Another Illegal Wildlife Trading Ring Uncovered in Jakarta
Fidelis E. Satriastanti
Authorities have uncovered a second illegal wildlife trading operation in the space of less than a month, seizing endangered animal pelts during a raid on a house in Cilandak, South Jakarta, on Tuesday night.
Darori, the Forestry Ministry’s director general of nature conservation and forest protection, said his office had managed to scupper an attempt to sell the pelt of a Sumatran tiger and a Javan leopard.
Officers also arrested four people at the house. One of them, identified only as R.S., has been identified as an illegal wildlife trafficker and named a suspect by the police.
He has been charged with trading in protected animal parts under the 1990 Natural Resources Conservation Law, for which he could get up to five years in prison and up to Rp 100 million ($10,500) in fines.
Tuesday’s raid comes just four weeks after police seized dozens of stuffed rare animals and pelts from a suspected taxidermist in Depok.
The stuffed animals confiscated in the July 17 bust included 14 tigers, two leopards, one clouded leopard, a lion, three bears and a tapir. There were also two sacks full of tiger pelts, as well as a stuffed tiger head and four mounted deer heads.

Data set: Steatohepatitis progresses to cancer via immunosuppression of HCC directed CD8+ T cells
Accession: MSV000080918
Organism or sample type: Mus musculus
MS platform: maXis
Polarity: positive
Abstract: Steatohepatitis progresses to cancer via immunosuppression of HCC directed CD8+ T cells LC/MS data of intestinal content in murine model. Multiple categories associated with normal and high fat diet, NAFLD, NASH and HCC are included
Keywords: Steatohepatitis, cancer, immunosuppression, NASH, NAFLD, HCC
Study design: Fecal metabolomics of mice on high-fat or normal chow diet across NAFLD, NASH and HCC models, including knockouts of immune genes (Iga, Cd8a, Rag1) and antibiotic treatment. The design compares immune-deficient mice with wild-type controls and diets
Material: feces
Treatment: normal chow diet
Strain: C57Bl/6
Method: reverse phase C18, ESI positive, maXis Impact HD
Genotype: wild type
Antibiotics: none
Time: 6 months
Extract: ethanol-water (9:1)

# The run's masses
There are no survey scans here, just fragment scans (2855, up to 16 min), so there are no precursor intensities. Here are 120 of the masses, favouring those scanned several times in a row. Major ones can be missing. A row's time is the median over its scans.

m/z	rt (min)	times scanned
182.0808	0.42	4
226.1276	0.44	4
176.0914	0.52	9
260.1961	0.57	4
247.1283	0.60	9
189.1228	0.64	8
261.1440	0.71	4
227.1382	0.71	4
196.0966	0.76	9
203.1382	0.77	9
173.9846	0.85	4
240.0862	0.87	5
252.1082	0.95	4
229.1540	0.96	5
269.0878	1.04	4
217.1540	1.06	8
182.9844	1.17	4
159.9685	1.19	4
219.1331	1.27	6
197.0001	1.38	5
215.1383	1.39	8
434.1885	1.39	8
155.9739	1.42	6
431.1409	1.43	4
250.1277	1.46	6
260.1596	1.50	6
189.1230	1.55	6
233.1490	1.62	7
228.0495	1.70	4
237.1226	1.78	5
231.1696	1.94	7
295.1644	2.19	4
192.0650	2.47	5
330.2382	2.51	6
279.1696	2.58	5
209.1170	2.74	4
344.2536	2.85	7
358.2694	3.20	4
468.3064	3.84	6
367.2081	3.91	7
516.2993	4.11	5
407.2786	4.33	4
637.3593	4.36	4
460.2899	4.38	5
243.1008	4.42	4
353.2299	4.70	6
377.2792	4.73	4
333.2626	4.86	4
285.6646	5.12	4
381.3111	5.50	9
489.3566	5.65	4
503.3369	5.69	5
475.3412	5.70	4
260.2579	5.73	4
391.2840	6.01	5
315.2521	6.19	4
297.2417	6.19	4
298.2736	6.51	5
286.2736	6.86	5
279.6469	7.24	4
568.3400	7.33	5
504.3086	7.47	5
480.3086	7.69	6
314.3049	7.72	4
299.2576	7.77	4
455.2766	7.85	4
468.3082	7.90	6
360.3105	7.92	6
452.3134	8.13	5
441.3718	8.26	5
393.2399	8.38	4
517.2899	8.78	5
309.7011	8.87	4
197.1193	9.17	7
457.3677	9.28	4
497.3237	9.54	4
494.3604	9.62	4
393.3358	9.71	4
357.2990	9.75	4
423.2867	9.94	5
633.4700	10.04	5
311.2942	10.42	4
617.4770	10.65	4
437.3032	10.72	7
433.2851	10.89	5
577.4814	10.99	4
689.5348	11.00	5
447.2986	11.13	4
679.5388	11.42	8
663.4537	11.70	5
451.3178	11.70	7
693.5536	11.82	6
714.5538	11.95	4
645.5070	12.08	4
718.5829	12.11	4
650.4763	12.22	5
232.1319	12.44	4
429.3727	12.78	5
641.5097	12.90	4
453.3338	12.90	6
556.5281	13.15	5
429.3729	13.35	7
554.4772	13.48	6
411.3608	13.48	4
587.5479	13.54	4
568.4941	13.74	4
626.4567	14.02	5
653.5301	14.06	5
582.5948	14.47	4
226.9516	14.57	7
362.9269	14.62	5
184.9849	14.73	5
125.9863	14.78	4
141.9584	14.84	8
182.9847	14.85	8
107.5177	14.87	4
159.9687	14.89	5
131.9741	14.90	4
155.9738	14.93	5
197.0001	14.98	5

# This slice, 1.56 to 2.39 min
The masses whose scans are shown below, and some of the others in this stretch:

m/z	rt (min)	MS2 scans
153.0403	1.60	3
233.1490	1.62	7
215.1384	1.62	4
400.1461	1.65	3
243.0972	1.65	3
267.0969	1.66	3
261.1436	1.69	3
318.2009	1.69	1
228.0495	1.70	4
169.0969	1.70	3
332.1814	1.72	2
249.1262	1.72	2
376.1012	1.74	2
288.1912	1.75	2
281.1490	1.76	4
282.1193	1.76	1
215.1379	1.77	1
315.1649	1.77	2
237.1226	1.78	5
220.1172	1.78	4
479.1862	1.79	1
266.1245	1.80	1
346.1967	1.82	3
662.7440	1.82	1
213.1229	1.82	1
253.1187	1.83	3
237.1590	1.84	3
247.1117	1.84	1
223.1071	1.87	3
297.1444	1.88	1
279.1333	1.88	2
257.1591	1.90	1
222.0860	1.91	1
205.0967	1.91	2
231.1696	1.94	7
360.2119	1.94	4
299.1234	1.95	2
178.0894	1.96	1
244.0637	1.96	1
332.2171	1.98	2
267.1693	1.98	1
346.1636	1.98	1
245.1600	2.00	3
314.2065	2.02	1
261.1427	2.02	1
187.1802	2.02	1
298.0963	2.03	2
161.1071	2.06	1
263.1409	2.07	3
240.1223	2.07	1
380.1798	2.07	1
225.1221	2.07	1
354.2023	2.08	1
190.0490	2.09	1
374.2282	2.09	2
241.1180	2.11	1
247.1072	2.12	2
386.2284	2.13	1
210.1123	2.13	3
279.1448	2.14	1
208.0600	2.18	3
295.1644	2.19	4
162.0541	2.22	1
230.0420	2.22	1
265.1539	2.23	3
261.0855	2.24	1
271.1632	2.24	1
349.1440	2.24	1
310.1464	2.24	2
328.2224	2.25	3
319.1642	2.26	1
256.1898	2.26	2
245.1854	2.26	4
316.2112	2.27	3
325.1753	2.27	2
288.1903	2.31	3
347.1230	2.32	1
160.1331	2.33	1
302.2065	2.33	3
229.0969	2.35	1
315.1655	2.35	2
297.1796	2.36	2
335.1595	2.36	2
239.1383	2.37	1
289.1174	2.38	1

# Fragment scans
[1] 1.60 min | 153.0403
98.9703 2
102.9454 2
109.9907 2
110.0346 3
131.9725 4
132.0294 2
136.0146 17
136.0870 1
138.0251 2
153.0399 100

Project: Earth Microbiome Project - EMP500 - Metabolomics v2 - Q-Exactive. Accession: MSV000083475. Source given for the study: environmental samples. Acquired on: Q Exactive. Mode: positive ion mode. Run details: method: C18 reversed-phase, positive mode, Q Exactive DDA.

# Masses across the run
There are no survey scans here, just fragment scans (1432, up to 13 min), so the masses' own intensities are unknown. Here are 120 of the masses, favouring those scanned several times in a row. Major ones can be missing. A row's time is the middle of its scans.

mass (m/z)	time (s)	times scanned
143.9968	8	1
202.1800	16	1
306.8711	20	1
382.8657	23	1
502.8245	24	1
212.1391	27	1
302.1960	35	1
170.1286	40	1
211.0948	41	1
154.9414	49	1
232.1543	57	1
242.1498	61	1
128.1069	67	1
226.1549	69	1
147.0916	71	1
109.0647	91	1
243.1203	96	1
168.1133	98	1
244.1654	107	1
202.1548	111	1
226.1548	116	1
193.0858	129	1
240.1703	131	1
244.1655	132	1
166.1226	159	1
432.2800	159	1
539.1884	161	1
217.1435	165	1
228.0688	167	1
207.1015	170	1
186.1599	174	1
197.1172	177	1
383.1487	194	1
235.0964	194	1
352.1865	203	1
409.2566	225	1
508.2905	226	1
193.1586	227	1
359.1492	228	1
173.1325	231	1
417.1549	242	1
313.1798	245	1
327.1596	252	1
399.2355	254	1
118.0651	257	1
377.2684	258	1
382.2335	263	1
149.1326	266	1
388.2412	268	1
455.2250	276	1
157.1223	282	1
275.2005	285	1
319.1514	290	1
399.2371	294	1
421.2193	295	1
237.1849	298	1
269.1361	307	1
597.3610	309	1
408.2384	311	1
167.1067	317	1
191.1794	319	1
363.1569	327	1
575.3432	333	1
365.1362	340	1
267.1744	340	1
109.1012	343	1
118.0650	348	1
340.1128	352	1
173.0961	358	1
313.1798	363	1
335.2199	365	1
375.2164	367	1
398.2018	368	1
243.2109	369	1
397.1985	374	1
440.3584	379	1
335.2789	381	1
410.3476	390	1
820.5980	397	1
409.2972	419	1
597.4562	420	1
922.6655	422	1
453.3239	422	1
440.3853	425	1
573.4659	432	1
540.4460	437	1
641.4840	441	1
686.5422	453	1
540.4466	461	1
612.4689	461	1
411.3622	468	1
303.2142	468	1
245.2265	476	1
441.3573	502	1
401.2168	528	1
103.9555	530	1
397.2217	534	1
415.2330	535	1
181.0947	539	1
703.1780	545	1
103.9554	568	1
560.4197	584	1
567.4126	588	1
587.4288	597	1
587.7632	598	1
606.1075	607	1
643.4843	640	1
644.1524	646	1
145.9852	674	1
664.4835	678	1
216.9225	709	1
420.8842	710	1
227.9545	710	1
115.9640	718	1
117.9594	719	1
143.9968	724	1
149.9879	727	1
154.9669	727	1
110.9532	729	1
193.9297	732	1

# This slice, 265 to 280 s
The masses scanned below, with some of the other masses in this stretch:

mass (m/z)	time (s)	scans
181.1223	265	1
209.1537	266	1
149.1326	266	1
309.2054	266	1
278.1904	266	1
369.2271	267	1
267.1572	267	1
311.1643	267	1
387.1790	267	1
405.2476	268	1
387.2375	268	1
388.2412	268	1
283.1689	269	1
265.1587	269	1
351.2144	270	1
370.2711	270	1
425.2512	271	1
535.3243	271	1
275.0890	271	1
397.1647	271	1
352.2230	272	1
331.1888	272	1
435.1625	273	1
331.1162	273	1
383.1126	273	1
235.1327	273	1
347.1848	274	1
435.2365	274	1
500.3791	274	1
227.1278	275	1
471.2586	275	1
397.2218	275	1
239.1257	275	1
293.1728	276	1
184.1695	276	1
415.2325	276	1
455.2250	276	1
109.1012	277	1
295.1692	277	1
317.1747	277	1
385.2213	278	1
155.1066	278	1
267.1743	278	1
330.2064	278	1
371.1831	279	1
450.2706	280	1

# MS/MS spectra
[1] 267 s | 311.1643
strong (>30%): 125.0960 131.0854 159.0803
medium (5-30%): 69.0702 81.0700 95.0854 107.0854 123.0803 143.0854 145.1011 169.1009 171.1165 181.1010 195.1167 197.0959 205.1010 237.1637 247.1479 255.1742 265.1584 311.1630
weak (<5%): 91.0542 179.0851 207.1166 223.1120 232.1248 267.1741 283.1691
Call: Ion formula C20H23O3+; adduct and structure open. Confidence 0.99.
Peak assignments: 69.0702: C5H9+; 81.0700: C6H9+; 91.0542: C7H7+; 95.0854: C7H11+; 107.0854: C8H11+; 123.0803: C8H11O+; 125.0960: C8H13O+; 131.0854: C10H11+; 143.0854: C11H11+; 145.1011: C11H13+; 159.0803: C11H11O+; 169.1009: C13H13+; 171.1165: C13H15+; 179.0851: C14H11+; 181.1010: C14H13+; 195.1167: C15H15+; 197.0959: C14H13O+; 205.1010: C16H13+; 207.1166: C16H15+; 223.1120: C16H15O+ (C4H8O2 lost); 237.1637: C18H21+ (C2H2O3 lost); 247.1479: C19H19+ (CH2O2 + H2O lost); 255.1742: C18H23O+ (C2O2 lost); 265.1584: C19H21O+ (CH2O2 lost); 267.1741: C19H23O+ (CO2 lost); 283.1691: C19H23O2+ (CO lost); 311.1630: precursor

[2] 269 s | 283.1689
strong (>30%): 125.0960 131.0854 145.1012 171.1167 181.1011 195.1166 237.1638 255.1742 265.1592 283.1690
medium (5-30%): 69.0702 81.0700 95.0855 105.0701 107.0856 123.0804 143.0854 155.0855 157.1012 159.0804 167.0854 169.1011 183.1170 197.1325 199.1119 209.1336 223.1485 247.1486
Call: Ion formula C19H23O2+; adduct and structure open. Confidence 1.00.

The Sumatran tiger and Javan leopard are classified as critically endangered species, one step away from being extinct. Trading in or possession of these protected animals or their parts is a criminal offense.
The suspect, Feri, has also been charged under the Natural Resources Conservation Law and faces up to five years in prison.
His arrest came a day after Greenpeace Indonesia reported that the Sumatran tiger, one of the most threatened of the remaining six tiger subspecies in the world, was disappearing from the wild at a rate of around 51 animals a year.
The World Wide Fund for Nature recently identified Indonesia as a key country of origin for tiger parts and elephant ivory in the illegal trade of wild animal parts.
In its “Wildlife Crime Scorecard” released last month, it rated the government as “failing on key aspects of compliance or enforcement.”
“Although Indonesia has increased its efforts to protect wild tiger populations and detect illegal trade, there remains a significant enforcement gap for tigers at the retail level, with Sumatra having a significant illegal domestic market for tiger parts,” the report said.
Additional reporting from Antara